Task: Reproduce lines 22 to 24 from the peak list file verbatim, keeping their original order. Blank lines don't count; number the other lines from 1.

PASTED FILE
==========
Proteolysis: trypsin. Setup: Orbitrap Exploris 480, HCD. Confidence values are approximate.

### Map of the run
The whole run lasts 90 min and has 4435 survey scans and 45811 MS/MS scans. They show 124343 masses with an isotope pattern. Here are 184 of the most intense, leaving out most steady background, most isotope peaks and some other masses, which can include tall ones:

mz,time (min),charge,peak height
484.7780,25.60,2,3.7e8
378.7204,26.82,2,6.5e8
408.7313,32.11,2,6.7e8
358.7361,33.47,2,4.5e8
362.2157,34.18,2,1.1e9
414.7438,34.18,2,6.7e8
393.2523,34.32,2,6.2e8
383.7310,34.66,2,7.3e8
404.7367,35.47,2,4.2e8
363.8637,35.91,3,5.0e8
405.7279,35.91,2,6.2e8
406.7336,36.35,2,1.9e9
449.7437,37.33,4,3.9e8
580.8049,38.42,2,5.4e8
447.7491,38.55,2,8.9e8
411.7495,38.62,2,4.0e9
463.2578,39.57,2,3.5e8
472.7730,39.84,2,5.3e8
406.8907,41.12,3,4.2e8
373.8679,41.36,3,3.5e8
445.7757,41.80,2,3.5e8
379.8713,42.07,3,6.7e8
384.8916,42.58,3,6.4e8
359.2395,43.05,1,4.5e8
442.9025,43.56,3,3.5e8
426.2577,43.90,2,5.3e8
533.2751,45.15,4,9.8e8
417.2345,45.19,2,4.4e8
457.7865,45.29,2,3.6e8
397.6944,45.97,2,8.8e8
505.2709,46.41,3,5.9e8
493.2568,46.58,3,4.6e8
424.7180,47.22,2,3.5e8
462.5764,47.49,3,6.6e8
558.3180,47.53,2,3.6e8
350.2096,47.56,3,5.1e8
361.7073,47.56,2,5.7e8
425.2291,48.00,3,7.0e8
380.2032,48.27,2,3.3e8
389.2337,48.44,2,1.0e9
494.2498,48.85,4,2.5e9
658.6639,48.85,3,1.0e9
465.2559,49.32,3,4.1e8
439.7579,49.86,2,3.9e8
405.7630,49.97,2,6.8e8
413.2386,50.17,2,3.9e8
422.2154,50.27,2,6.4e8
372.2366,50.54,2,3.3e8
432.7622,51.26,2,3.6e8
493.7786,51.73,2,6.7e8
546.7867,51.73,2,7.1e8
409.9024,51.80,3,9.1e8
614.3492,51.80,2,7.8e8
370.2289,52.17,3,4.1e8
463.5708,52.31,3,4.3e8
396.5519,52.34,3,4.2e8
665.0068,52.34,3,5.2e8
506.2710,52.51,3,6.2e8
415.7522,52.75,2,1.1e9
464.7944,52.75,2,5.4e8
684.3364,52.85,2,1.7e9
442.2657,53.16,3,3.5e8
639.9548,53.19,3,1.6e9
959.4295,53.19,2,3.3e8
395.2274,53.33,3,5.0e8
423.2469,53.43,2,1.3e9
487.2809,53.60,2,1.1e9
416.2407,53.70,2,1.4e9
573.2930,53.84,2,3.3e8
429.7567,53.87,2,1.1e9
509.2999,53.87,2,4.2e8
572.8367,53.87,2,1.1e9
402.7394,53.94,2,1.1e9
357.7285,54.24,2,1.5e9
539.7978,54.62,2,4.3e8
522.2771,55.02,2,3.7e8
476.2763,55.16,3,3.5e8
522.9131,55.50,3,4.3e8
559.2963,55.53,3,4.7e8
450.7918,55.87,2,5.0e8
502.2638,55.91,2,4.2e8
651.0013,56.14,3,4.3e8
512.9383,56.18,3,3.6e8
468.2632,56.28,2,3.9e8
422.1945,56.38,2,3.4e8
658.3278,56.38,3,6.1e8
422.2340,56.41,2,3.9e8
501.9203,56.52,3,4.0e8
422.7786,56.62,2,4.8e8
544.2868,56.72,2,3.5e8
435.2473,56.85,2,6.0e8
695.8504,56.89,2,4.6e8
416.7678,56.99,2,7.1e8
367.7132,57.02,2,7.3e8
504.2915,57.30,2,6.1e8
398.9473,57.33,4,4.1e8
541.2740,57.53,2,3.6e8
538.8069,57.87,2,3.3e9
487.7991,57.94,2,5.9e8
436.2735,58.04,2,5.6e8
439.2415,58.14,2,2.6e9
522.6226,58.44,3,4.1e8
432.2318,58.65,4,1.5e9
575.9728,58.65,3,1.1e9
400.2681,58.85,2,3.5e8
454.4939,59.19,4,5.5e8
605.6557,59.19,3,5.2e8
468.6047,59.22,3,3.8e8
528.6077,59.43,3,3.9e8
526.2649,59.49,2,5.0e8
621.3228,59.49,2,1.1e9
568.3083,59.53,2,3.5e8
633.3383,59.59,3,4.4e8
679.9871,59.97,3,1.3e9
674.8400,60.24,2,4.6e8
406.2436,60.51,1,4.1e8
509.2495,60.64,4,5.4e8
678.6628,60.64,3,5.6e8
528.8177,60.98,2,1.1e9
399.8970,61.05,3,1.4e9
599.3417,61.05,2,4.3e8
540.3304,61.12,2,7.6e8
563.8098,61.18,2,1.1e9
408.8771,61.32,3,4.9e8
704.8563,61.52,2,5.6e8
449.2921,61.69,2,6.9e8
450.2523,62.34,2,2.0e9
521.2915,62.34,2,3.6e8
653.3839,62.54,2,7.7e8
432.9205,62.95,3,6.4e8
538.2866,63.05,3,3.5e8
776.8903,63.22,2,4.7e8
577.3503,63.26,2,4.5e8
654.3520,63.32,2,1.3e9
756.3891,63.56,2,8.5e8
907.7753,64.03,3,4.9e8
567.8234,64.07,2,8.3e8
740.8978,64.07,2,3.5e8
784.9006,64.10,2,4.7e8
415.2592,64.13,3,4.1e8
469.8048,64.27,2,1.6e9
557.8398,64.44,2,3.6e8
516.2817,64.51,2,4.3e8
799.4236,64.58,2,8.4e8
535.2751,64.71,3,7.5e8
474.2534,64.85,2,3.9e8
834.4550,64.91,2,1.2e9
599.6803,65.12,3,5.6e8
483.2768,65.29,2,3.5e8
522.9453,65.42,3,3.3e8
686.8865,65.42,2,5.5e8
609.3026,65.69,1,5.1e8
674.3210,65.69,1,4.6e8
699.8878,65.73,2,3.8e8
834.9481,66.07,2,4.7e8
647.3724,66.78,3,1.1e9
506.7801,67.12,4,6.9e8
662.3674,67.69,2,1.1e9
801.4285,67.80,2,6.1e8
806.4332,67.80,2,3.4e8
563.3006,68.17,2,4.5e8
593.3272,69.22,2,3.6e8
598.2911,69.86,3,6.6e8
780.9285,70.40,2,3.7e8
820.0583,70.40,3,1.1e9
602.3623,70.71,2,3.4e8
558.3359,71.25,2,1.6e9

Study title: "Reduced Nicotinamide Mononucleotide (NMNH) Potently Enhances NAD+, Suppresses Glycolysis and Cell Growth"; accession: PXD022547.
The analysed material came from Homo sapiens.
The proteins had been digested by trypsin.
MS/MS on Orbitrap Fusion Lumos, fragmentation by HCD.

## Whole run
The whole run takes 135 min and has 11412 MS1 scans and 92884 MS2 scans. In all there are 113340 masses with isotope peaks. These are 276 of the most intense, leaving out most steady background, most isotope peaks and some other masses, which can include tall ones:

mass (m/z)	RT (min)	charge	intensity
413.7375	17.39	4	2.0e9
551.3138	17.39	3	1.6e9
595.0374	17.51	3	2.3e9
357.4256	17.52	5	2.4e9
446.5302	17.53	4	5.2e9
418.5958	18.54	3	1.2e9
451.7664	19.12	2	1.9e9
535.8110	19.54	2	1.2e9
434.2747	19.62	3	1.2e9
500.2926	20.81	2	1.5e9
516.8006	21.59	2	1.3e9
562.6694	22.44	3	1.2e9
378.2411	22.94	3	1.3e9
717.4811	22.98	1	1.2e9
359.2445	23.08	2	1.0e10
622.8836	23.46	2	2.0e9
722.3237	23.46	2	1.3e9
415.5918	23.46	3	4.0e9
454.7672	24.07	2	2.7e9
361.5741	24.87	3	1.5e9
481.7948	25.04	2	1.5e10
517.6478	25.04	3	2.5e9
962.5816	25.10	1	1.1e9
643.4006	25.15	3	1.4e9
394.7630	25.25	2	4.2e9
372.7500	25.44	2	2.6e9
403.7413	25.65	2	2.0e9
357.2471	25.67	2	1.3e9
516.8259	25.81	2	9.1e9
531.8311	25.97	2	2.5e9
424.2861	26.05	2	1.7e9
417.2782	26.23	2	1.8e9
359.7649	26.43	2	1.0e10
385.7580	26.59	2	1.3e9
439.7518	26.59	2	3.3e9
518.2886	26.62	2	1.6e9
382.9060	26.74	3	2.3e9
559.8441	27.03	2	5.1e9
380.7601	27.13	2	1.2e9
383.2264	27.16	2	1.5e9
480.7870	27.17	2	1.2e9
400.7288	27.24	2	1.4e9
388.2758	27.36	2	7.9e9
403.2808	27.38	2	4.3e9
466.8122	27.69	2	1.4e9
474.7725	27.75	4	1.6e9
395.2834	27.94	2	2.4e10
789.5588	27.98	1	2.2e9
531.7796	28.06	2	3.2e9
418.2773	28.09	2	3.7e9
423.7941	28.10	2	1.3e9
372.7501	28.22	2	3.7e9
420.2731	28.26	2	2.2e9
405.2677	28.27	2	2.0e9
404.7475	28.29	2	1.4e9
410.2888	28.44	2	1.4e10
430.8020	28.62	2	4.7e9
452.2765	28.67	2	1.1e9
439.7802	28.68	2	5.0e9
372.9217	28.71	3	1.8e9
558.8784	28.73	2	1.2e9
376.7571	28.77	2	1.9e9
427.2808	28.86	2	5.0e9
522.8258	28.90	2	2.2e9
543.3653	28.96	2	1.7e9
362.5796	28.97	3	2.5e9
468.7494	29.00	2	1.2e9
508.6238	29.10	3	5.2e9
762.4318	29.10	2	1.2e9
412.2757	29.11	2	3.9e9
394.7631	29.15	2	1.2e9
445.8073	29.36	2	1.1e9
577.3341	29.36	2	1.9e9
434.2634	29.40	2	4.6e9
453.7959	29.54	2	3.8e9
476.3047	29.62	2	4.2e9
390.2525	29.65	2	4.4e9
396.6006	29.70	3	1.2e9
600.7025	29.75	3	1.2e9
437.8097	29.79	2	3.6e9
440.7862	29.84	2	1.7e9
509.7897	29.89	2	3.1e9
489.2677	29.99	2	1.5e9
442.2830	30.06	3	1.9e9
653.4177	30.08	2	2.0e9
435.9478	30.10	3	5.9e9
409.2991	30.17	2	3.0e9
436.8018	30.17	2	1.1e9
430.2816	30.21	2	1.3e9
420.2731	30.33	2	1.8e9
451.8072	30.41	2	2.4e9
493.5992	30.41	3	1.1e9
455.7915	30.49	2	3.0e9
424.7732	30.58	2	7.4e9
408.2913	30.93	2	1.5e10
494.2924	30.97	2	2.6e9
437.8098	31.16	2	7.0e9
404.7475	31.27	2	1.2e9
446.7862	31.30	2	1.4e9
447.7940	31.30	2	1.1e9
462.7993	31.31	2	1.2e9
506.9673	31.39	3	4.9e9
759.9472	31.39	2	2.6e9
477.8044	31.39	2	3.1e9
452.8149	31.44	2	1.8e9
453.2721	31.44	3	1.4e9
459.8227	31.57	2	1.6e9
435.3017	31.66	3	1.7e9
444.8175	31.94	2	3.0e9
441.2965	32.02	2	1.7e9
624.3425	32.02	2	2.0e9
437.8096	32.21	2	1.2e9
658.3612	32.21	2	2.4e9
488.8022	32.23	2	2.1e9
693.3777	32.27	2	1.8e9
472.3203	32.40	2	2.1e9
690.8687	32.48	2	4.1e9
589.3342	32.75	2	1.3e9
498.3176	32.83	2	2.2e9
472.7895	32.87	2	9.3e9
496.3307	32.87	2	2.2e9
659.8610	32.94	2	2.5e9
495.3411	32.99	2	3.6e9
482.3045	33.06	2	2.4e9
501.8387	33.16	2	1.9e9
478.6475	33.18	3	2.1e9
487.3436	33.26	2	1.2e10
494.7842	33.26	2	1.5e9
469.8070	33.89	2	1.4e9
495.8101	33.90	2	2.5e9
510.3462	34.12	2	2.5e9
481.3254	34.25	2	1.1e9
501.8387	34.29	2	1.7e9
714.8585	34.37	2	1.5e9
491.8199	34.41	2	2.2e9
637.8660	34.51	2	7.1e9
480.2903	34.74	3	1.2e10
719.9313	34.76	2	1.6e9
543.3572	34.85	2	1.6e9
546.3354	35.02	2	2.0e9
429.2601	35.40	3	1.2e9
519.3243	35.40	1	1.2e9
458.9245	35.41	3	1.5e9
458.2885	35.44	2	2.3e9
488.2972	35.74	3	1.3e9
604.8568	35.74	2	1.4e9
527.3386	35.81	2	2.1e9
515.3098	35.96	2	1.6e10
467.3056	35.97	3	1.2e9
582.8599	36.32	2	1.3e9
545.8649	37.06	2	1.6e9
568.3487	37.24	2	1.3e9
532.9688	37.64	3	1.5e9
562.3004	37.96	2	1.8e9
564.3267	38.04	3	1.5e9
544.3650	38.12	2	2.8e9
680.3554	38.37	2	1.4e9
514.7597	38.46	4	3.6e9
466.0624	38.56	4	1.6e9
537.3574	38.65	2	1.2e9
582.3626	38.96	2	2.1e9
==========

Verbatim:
472.7730,39.84,2,5.3e8
406.8907,41.12,3,4.2e8
373.8679,41.36,3,3.5e8